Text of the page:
There is a story about how he had emigrated to the United States before World War II because the political and artistic climate in England was not conducive to a young composer: Europe, about to be embroiled in another war, had little to offer – America was, he thought, where it's at. It was while he was in California, far from home, that he had an attack of homesickness after reading George Crabbe's poem, “The Borough” which had a passing mention on a village outsider, a fisherman named Peter Grimes. And so he decided – now, mid-war – to return home where the premiere of the opera based on that episode became a symbol of the revival of English art and, quickly enough, its arrival on the international stage.

But the String Quartet No. 1 is not one of Britten's “English” Works – it was written in America and was commissioned by Elizabeth Sprague Coolidge who had done so much for contemporary music (including, among others, the 4th Quartet of Arnold Schoenberg who was by then a resident of Beverly Hills).

Britten, Copland & Pears
Arriving first in Canada along with Pears and the poet W.H. Auden, they eventually moved to New York City after which he and Pears chose to stay with friends in Amityville, on Long Island, where he began working on a new string quartet. Caught up by the war and advised to stay in America as “cultural ambassadors” by the embassy, Britten and Pears then went to California where he continued working on the quartet in a garden tool shed in Escondido until he finished it in the fall of 1941.

It was given its first performance in Los Angeles but, due to difficulties with their host, the pair “borrowed” their car and drove cross-country back to New York and then returned home to England (it was on this perilous voyage – the ocean was not safe from Nazi U-boats – that Britten composed one of his most familiar works, A Ceremony of Carols).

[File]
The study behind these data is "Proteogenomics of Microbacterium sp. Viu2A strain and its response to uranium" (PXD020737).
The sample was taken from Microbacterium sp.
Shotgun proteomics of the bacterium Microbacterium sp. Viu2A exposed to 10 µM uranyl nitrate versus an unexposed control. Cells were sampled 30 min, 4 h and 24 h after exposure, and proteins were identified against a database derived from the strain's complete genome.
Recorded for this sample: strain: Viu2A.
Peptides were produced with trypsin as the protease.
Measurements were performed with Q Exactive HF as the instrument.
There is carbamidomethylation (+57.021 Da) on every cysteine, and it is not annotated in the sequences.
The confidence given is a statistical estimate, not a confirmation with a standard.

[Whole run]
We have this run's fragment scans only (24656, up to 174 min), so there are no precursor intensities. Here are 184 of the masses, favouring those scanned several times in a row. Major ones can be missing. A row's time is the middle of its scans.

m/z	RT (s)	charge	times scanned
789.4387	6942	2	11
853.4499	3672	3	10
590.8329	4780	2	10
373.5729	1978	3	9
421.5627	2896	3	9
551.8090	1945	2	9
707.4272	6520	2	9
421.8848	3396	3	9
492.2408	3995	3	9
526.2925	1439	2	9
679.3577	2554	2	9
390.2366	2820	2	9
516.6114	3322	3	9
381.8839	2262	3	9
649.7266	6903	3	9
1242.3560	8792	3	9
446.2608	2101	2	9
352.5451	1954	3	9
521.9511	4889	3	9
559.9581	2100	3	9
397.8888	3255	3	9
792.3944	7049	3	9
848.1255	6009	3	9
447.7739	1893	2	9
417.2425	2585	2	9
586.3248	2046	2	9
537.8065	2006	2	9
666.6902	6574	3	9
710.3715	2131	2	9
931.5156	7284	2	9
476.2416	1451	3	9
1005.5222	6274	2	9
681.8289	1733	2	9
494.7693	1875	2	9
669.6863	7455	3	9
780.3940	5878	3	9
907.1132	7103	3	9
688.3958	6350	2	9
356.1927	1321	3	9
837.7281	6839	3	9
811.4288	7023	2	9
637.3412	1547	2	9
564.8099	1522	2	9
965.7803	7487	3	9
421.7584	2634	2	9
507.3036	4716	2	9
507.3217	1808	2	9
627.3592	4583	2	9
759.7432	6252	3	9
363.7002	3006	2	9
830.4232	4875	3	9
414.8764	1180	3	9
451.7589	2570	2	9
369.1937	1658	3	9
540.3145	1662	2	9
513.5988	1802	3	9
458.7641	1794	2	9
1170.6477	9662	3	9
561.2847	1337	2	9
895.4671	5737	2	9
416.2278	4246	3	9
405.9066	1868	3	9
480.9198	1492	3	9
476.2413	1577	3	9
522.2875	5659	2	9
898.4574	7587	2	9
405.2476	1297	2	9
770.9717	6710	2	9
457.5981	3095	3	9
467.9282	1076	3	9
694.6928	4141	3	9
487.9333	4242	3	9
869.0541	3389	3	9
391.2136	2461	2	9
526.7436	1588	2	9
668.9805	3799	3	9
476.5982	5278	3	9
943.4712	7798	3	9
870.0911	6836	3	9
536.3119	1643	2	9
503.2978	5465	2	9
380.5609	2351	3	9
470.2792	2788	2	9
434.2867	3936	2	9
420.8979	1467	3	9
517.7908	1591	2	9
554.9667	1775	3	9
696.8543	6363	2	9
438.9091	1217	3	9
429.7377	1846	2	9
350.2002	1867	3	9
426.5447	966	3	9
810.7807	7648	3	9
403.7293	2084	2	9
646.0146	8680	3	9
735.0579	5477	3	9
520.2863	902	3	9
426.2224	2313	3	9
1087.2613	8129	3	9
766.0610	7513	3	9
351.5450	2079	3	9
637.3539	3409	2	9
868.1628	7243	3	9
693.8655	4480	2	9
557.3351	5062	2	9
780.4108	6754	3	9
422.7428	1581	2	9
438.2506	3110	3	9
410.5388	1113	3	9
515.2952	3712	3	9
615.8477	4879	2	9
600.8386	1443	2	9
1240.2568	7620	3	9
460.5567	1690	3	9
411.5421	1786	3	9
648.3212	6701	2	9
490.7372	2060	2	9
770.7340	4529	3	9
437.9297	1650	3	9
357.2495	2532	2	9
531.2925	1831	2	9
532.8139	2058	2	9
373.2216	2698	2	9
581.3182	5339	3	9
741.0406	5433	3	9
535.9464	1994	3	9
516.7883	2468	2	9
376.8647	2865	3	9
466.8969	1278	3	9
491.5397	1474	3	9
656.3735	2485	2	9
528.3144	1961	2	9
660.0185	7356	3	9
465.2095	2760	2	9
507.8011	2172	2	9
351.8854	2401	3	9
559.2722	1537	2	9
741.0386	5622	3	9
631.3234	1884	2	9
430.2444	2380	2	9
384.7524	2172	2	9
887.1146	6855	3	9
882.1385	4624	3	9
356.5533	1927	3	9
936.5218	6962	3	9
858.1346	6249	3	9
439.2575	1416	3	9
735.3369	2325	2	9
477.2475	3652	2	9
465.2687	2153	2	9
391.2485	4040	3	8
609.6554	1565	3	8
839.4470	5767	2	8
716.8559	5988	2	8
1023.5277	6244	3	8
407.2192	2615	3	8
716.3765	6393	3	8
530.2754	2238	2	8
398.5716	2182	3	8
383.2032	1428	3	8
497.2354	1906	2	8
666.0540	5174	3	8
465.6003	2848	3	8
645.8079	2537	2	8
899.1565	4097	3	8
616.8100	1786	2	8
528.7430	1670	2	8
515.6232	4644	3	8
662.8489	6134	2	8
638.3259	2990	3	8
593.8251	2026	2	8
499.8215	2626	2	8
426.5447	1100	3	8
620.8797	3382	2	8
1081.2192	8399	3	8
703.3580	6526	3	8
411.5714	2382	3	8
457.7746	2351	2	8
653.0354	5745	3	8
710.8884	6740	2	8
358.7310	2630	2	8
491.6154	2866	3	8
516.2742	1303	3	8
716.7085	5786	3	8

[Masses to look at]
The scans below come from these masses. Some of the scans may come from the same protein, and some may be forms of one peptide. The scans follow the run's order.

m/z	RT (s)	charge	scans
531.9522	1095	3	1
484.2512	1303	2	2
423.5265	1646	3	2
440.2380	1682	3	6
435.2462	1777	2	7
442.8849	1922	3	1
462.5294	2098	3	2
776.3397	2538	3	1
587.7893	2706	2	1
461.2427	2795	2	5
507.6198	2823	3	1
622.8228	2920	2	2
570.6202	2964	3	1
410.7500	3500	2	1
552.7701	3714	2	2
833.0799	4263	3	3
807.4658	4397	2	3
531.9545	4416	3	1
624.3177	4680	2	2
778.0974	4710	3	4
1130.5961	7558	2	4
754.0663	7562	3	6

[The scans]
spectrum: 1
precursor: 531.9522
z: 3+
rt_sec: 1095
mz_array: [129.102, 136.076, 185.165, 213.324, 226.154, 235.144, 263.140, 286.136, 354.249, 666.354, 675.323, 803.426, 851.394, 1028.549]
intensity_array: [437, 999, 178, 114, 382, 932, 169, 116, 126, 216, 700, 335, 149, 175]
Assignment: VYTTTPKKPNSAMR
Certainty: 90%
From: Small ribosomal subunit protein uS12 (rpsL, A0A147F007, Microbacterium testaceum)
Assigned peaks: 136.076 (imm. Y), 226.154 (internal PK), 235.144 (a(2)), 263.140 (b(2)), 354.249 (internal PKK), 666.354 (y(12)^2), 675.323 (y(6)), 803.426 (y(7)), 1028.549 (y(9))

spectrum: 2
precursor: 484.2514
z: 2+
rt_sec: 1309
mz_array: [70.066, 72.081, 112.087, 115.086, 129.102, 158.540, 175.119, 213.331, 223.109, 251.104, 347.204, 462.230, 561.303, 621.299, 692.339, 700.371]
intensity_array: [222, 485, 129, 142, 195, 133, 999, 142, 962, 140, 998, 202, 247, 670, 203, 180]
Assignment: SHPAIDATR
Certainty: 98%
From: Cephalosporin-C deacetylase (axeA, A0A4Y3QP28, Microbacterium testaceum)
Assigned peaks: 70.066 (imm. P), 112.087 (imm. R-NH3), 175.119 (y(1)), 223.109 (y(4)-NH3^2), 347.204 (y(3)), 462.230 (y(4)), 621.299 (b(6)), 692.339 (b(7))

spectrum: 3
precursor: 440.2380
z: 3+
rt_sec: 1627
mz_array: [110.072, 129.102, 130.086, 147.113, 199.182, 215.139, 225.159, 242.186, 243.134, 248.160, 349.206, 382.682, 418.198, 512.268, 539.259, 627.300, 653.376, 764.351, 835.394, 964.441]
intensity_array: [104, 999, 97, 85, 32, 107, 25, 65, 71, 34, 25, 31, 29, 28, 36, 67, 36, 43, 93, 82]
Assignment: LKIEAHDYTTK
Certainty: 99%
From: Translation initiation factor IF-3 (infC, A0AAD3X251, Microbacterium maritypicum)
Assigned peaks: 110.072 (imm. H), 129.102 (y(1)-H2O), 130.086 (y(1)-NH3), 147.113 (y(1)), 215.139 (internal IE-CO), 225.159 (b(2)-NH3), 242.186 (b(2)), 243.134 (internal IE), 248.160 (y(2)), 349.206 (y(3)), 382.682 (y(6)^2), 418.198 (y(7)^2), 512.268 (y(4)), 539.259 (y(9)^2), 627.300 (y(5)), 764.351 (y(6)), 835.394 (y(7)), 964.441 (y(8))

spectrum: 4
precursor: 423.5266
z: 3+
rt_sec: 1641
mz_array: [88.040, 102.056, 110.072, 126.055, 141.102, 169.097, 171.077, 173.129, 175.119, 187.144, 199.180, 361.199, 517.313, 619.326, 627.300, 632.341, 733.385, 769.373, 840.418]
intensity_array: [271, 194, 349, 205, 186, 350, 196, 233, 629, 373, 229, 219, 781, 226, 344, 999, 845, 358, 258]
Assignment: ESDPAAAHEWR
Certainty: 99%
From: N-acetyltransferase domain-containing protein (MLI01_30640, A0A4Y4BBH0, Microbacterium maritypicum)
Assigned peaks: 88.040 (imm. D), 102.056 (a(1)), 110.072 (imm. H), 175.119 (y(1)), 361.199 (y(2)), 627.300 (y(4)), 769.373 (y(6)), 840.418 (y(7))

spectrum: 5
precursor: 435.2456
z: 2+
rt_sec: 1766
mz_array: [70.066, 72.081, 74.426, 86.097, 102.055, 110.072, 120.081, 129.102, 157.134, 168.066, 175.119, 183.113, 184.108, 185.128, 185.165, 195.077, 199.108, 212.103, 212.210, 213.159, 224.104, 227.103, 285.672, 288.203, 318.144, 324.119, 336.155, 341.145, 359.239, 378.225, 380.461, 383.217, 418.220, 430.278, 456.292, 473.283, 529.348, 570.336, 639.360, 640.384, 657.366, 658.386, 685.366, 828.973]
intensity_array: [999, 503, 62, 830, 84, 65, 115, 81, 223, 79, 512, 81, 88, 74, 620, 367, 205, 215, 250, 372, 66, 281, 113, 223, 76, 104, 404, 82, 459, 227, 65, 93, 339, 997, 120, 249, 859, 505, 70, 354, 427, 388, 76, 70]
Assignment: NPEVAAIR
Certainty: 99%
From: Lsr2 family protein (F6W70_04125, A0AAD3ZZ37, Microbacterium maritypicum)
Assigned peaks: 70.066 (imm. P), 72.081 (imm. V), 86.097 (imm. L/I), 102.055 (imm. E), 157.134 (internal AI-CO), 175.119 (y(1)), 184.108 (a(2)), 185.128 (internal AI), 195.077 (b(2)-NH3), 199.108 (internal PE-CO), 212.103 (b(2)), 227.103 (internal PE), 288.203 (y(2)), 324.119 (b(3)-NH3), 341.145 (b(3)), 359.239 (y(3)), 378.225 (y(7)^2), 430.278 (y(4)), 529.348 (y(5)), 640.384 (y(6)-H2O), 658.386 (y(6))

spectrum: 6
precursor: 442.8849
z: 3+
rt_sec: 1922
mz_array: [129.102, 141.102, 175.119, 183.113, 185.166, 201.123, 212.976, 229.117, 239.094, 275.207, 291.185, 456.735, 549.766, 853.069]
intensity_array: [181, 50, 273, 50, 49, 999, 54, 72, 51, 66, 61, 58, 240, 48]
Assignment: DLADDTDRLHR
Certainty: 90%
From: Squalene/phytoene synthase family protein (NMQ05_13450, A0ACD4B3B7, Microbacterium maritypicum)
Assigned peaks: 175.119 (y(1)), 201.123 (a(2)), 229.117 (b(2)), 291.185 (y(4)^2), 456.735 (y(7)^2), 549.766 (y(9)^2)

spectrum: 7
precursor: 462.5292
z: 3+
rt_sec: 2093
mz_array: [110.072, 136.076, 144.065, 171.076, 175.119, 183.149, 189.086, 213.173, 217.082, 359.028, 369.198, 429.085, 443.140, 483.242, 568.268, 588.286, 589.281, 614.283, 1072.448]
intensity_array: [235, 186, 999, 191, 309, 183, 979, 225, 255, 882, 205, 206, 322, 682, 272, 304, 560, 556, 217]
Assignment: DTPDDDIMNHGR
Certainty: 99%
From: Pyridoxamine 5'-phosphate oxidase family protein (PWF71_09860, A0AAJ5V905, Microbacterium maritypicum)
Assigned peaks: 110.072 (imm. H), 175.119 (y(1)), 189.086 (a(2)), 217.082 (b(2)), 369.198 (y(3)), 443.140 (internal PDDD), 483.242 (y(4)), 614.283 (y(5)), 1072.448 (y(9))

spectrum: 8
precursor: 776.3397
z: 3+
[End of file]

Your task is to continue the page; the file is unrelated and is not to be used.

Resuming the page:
Among the works he composed in America are the Violin Concerto, the song cycle Les Illuminations, the Sinfonia da Requiem, the “Seven Sonnets of Michelangelo,” an “operetta” based on Auden's version of the folk-tale Paul Bunyan, the String Quartet No. 1 as well as “An American Overture” in which he absorbed his friend Aaron Copland's “wide-open sound” to sound more American (it was never performed and had been left behind, forgotten, when he returned to England) as well as sketches for a Clarinet Concerto left incomplete.

Here is his String Quartet No. 1 – not his first quartet, just the first one published: there's one from 1931 (he was 17) and another from 1926 (he was 12) and perhaps three others in one shape or another – “in,” as he admitted to Ms. Coolidge, “would you believe D Major?”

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The Escher String Quartet (Chamber Music Society video)
1st Movement: Andante sostenuto / Allegro vivo

One of the things about discovering earlier, less-well-known works is that we sometimes hear them through these later, more familiar works. I can't help but notice the opening of this quartet (a kind of slow-introduction that recurs through the movement) reminds me of the opening of his 1952 canticle, “Abraham and Isaac.” Not a direct quote, as it seems, but so similar it obviously has to have its roots in the earlier quartet. Listen to the first few minutes of the canticle, here. He would again use this for obvious reasons in his “War Requiem” of 1961, setting Wilfred Owens' lines before “but [Abraham] slew his son – and half the seed of Europe, one by one.”

But what did this passage mean to Britten in America at 27? Whether or not it had some deeper, psychological impact on him, it is a distinctly memorable if not original sonority.

The second movement is a brief scherzo and strikes one as an extension of the fast section that is the basis of the first movement.

2nd Movement: Allegretto con slancio (with momentum)

The third movement returns to sonic images of the first's introduction, but also brings to mind one of the Moonlight sea interlude from Peter Grimes written four years later.

Keep in mind, it was written in Escondido, CA, which is just outside San Diego and inland from the ocean. My question here is, when was this written in relation to his reading George Crabbe's “The Borough” which would not only inspire Peter Grimes, but make him think of home and the North Sea beaches of Suffolk?

When I first heard this work, I thought it went on too long without much happening; now, to me it's the emotional highlight of the piece and this, from a composer who's often described as being unemotional (critics – even a friend of his – described his early music as “existing in a vacuum”).

3rd Movement: Andante calmo

The finale is again a brief, quick-paced movement, lively and rambunctious (not to mention highly contrapuntal) with strong contrasts (after the opening, the long upper “theme” which slowly unfolds over a frenzied cello line; the contrasting sustained chords with nervous interruptions).